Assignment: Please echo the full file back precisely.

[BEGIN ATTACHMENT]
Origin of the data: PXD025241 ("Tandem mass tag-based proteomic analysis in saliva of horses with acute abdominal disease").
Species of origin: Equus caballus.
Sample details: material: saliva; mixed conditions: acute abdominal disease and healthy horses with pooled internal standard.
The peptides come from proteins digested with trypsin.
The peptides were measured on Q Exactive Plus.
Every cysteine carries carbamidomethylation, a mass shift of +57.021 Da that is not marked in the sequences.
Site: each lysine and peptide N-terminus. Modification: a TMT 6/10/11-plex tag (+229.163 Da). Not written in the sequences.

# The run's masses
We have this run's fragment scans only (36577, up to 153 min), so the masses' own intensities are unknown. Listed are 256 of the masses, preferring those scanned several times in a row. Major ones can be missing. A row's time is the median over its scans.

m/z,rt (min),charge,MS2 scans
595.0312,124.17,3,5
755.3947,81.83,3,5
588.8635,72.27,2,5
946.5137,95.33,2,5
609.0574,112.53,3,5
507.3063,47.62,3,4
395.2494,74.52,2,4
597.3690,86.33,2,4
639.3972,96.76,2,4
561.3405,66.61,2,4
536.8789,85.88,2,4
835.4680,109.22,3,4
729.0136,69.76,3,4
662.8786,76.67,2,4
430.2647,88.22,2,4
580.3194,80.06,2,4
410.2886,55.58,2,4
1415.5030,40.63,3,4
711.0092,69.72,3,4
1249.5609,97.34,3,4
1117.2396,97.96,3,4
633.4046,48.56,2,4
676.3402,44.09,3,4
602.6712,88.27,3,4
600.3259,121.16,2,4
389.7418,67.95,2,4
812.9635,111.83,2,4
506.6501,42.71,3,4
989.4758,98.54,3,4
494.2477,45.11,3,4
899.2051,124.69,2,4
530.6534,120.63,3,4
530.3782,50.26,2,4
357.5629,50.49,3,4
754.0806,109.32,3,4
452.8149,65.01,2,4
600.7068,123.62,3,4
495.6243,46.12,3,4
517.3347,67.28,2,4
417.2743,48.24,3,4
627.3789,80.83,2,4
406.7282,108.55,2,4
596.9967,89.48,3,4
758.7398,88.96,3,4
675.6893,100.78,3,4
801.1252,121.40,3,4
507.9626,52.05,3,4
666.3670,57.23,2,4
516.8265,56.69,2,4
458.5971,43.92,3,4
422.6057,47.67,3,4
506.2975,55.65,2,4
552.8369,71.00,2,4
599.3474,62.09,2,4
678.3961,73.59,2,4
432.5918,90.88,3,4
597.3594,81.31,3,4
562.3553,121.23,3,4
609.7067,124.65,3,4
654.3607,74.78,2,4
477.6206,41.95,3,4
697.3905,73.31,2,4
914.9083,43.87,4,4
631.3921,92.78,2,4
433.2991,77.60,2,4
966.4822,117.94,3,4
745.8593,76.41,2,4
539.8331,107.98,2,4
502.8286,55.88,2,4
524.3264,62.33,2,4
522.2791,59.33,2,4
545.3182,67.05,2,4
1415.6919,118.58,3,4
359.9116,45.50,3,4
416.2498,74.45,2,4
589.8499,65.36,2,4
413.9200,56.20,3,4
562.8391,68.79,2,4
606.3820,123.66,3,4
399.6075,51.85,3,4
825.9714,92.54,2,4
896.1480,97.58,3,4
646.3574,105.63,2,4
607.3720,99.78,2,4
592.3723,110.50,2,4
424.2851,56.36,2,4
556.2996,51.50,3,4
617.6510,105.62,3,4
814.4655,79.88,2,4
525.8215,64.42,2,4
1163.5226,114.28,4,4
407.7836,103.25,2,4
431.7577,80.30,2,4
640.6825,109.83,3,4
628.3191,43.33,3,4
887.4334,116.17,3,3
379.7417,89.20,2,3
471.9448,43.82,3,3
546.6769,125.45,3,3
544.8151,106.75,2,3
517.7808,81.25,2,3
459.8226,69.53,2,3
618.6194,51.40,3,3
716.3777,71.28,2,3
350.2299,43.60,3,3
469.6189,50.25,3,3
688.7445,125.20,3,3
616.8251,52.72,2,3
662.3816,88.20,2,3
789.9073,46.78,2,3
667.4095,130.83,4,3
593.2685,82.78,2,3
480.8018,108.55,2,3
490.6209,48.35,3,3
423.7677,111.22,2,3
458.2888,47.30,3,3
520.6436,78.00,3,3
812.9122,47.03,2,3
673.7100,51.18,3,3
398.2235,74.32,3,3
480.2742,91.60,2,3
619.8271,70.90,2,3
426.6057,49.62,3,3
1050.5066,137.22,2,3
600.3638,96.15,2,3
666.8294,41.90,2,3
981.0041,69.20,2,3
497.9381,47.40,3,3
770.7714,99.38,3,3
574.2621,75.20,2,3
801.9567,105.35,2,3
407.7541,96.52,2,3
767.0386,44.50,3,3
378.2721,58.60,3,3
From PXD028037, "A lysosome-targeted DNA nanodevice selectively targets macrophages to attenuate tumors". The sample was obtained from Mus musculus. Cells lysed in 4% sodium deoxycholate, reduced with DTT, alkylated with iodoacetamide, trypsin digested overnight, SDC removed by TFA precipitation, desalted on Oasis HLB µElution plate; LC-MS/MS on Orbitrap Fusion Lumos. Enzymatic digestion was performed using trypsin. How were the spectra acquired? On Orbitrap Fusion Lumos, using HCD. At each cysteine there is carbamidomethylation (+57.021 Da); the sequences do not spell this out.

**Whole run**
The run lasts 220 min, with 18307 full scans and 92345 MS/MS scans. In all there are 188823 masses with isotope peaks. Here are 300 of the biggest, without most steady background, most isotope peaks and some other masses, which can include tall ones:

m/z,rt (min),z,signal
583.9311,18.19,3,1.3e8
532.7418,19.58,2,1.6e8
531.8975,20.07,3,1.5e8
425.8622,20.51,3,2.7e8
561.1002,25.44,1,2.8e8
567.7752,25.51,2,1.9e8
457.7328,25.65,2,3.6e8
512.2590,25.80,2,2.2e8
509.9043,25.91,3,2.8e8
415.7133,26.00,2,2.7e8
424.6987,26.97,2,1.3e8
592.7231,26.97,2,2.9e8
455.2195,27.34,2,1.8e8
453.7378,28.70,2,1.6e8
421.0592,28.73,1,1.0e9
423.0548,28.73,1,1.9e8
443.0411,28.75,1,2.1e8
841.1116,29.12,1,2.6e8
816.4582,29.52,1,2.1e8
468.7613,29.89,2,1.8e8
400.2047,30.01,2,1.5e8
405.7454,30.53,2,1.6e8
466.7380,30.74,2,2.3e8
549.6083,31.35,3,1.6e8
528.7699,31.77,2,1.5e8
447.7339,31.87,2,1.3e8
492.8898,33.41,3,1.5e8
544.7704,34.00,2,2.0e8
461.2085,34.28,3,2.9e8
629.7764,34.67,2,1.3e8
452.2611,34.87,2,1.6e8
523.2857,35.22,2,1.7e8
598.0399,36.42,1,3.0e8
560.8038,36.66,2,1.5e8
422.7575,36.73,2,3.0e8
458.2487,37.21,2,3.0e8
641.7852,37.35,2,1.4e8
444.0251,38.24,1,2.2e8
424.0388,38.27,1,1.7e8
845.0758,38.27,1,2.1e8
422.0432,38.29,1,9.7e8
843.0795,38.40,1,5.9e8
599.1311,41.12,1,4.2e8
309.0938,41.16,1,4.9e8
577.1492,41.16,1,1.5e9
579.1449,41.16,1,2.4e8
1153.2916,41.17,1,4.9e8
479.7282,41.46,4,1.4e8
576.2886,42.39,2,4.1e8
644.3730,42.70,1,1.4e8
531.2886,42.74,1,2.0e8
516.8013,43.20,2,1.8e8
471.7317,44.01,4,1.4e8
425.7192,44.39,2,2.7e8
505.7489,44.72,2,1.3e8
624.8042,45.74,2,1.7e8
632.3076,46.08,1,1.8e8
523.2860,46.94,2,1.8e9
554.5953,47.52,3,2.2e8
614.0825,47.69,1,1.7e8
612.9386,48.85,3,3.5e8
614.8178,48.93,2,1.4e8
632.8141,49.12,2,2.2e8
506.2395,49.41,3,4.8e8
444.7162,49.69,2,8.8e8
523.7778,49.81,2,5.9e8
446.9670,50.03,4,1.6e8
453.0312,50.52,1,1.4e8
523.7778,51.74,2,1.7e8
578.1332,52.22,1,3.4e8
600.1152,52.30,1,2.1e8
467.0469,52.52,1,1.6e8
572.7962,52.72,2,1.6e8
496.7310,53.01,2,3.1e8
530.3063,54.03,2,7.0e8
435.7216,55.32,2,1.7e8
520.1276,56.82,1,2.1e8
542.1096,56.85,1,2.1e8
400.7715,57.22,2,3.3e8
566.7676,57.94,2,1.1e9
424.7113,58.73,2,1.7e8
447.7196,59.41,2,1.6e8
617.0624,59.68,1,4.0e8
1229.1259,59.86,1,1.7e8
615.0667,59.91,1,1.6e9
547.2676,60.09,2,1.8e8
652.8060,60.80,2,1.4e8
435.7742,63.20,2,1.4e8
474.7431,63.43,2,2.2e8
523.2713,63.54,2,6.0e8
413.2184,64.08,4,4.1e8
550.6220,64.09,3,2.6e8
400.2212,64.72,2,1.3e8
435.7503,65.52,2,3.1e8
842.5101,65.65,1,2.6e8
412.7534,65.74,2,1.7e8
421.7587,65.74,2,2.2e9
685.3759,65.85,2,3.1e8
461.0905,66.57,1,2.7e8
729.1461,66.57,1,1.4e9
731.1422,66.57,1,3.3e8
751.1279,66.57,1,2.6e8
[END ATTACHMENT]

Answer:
Origin of the data: PXD025241 ("Tandem mass tag-based proteomic analysis in saliva of horses with acute abdominal disease").
Species of origin: Equus caballus.
Sample details: material: saliva; mixed conditions: acute abdominal disease and healthy horses with pooled internal standard.
The peptides come from proteins digested with trypsin.
The peptides were measured on Q Exactive Plus.
Every cysteine carries carbamidomethylation, a mass shift of +57.021 Da that is not marked in the sequences.
Site: each lysine and peptide N-terminus. Modification: a TMT 6/10/11-plex tag (+229.163 Da). Not written in the sequences.

# The run's masses
We have this run's fragment scans only (36577, up to 153 min), so the masses' own intensities are unknown. Listed are 256 of the masses, preferring those scanned several times in a row. Major ones can be missing. A row's time is the median over its scans.

m/z,rt (min),charge,MS2 scans
595.0312,124.17,3,5
755.3947,81.83,3,5
588.8635,72.27,2,5
946.5137,95.33,2,5
609.0574,112.53,3,5
507.3063,47.62,3,4
395.2494,74.52,2,4
597.3690,86.33,2,4
639.3972,96.76,2,4
561.3405,66.61,2,4
536.8789,85.88,2,4
835.4680,109.22,3,4
729.0136,69.76,3,4
662.8786,76.67,2,4
430.2647,88.22,2,4
580.3194,80.06,2,4
410.2886,55.58,2,4
1415.5030,40.63,3,4
711.0092,69.72,3,4
1249.5609,97.34,3,4
1117.2396,97.96,3,4
633.4046,48.56,2,4
676.3402,44.09,3,4
602.6712,88.27,3,4
600.3259,121.16,2,4
389.7418,67.95,2,4
812.9635,111.83,2,4
506.6501,42.71,3,4
989.4758,98.54,3,4
494.2477,45.11,3,4
899.2051,124.69,2,4
530.6534,120.63,3,4
530.3782,50.26,2,4
357.5629,50.49,3,4
754.0806,109.32,3,4
452.8149,65.01,2,4
600.7068,123.62,3,4
495.6243,46.12,3,4
517.3347,67.28,2,4
417.2743,48.24,3,4
627.3789,80.83,2,4
406.7282,108.55,2,4
596.9967,89.48,3,4
758.7398,88.96,3,4
675.6893,100.78,3,4
801.1252,121.40,3,4
507.9626,52.05,3,4
666.3670,57.23,2,4
516.8265,56.69,2,4
458.5971,43.92,3,4
422.6057,47.67,3,4
506.2975,55.65,2,4
552.8369,71.00,2,4
599.3474,62.09,2,4
678.3961,73.59,2,4
432.5918,90.88,3,4
597.3594,81.31,3,4
562.3553,121.23,3,4
609.7067,124.65,3,4
654.3607,74.78,2,4
477.6206,41.95,3,4
697.3905,73.31,2,4
914.9083,43.87,4,4
631.3921,92.78,2,4
433.2991,77.60,2,4
966.4822,117.94,3,4
745.8593,76.41,2,4
539.8331,107.98,2,4
502.8286,55.88,2,4
524.3264,62.33,2,4
522.2791,59.33,2,4
545.3182,67.05,2,4
1415.6919,118.58,3,4
359.9116,45.50,3,4
416.2498,74.45,2,4
589.8499,65.36,2,4
413.9200,56.20,3,4
562.8391,68.79,2,4
606.3820,123.66,3,4
399.6075,51.85,3,4
825.9714,92.54,2,4
896.1480,97.58,3,4
646.3574,105.63,2,4
607.3720,99.78,2,4
592.3723,110.50,2,4
424.2851,56.36,2,4
556.2996,51.50,3,4
617.6510,105.62,3,4
814.4655,79.88,2,4
525.8215,64.42,2,4
1163.5226,114.28,4,4
407.7836,103.25,2,4
431.7577,80.30,2,4
640.6825,109.83,3,4
628.3191,43.33,3,4
887.4334,116.17,3,3
379.7417,89.20,2,3
471.9448,43.82,3,3
546.6769,125.45,3,3
544.8151,106.75,2,3
517.7808,81.25,2,3
459.8226,69.53,2,3
618.6194,51.40,3,3
716.3777,71.28,2,3
350.2299,43.60,3,3
469.6189,50.25,3,3
688.7445,125.20,3,3
616.8251,52.72,2,3
662.3816,88.20,2,3
789.9073,46.78,2,3
667.4095,130.83,4,3
593.2685,82.78,2,3
480.8018,108.55,2,3
490.6209,48.35,3,3
423.7677,111.22,2,3
458.2888,47.30,3,3
520.6436,78.00,3,3
812.9122,47.03,2,3
673.7100,51.18,3,3
398.2235,74.32,3,3
480.2742,91.60,2,3
619.8271,70.90,2,3
426.6057,49.62,3,3
1050.5066,137.22,2,3
600.3638,96.15,2,3
666.8294,41.90,2,3
981.0041,69.20,2,3
497.9381,47.40,3,3
770.7714,99.38,3,3
574.2621,75.20,2,3
801.9567,105.35,2,3
407.7541,96.52,2,3
767.0386,44.50,3,3
378.2721,58.60,3,3
From PXD028037, "A lysosome-targeted DNA nanodevice selectively targets macrophages to attenuate tumors". The sample was obtained from Mus musculus. Cells lysed in 4% sodium deoxycholate, reduced with DTT, alkylated with iodoacetamide, trypsin digested overnight, SDC removed by TFA precipitation, desalted on Oasis HLB µElution plate; LC-MS/MS on Orbitrap Fusion Lumos. Enzymatic digestion was performed using trypsin. How were the spectra acquired? On Orbitrap Fusion Lumos, using HCD. At each cysteine there is carbamidomethylation (+57.021 Da); the sequences do not spell this out.

**Whole run**
The run lasts 220 min, with 18307 full scans and 92345 MS/MS scans. In all there are 188823 masses with isotope peaks. Here are 300 of the biggest, without most steady background, most isotope peaks and some other masses, which can include tall ones:

m/z,rt (min),z,signal
583.9311,18.19,3,1.3e8
532.7418,19.58,2,1.6e8
531.8975,20.07,3,1.5e8
425.8622,20.51,3,2.7e8
561.1002,25.44,1,2.8e8
567.7752,25.51,2,1.9e8
457.7328,25.65,2,3.6e8
512.2590,25.80,2,2.2e8
509.9043,25.91,3,2.8e8
415.7133,26.00,2,2.7e8
424.6987,26.97,2,1.3e8
592.7231,26.97,2,2.9e8
455.2195,27.34,2,1.8e8
453.7378,28.70,2,1.6e8
421.0592,28.73,1,1.0e9
423.0548,28.73,1,1.9e8
443.0411,28.75,1,2.1e8
841.1116,29.12,1,2.6e8
816.4582,29.52,1,2.1e8
468.7613,29.89,2,1.8e8
400.2047,30.01,2,1.5e8
405.7454,30.53,2,1.6e8
466.7380,30.74,2,2.3e8
549.6083,31.35,3,1.6e8
528.7699,31.77,2,1.5e8
447.7339,31.87,2,1.3e8
492.8898,33.41,3,1.5e8
544.7704,34.00,2,2.0e8
461.2085,34.28,3,2.9e8
629.7764,34.67,2,1.3e8
452.2611,34.87,2,1.6e8
523.2857,35.22,2,1.7e8
598.0399,36.42,1,3.0e8
560.8038,36.66,2,1.5e8
422.7575,36.73,2,3.0e8
458.2487,37.21,2,3.0e8
641.7852,37.35,2,1.4e8
444.0251,38.24,1,2.2e8
424.0388,38.27,1,1.7e8
845.0758,38.27,1,2.1e8
422.0432,38.29,1,9.7e8
843.0795,38.40,1,5.9e8
599.1311,41.12,1,4.2e8
309.0938,41.16,1,4.9e8
577.1492,41.16,1,1.5e9
579.1449,41.16,1,2.4e8
1153.2916,41.17,1,4.9e8
479.7282,41.46,4,1.4e8
576.2886,42.39,2,4.1e8
644.3730,42.70,1,1.4e8
531.2886,42.74,1,2.0e8
516.8013,43.20,2,1.8e8
471.7317,44.01,4,1.4e8
425.7192,44.39,2,2.7e8
505.7489,44.72,2,1.3e8
624.8042,45.74,2,1.7e8
632.3076,46.08,1,1.8e8
523.2860,46.94,2,1.8e9
554.5953,47.52,3,2.2e8
614.0825,47.69,1,1.7e8
612.9386,48.85,3,3.5e8
614.8178,48.93,2,1.4e8
632.8141,49.12,2,2.2e8
506.2395,49.41,3,4.8e8
444.7162,49.69,2,8.8e8
523.7778,49.81,2,5.9e8
446.9670,50.03,4,1.6e8
453.0312,50.52,1,1.4e8
523.7778,51.74,2,1.7e8
578.1332,52.22,1,3.4e8
600.1152,52.30,1,2.1e8
467.0469,52.52,1,1.6e8
572.7962,52.72,2,1.6e8
496.7310,53.01,2,3.1e8
530.3063,54.03,2,7.0e8
435.7216,55.32,2,1.7e8
520.1276,56.82,1,2.1e8
542.1096,56.85,1,2.1e8
400.7715,57.22,2,3.3e8
566.7676,57.94,2,1.1e9
424.7113,58.73,2,1.7e8
447.7196,59.41,2,1.6e8
617.0624,59.68,1,4.0e8
1229.1259,59.86,1,1.7e8
615.0667,59.91,1,1.6e9
547.2676,60.09,2,1.8e8
652.8060,60.80,2,1.4e8
435.7742,63.20,2,1.4e8
474.7431,63.43,2,2.2e8
523.2713,63.54,2,6.0e8
413.2184,64.08,4,4.1e8
550.6220,64.09,3,2.6e8
400.2212,64.72,2,1.3e8
435.7503,65.52,2,3.1e8
842.5101,65.65,1,2.6e8
412.7534,65.74,2,1.7e8
421.7587,65.74,2,2.2e9
685.3759,65.85,2,3.1e8
461.0905,66.57,1,2.7e8
729.1461,66.57,1,1.4e9
731.1422,66.57,1,3.3e8
751.1279,66.57,1,2.6e8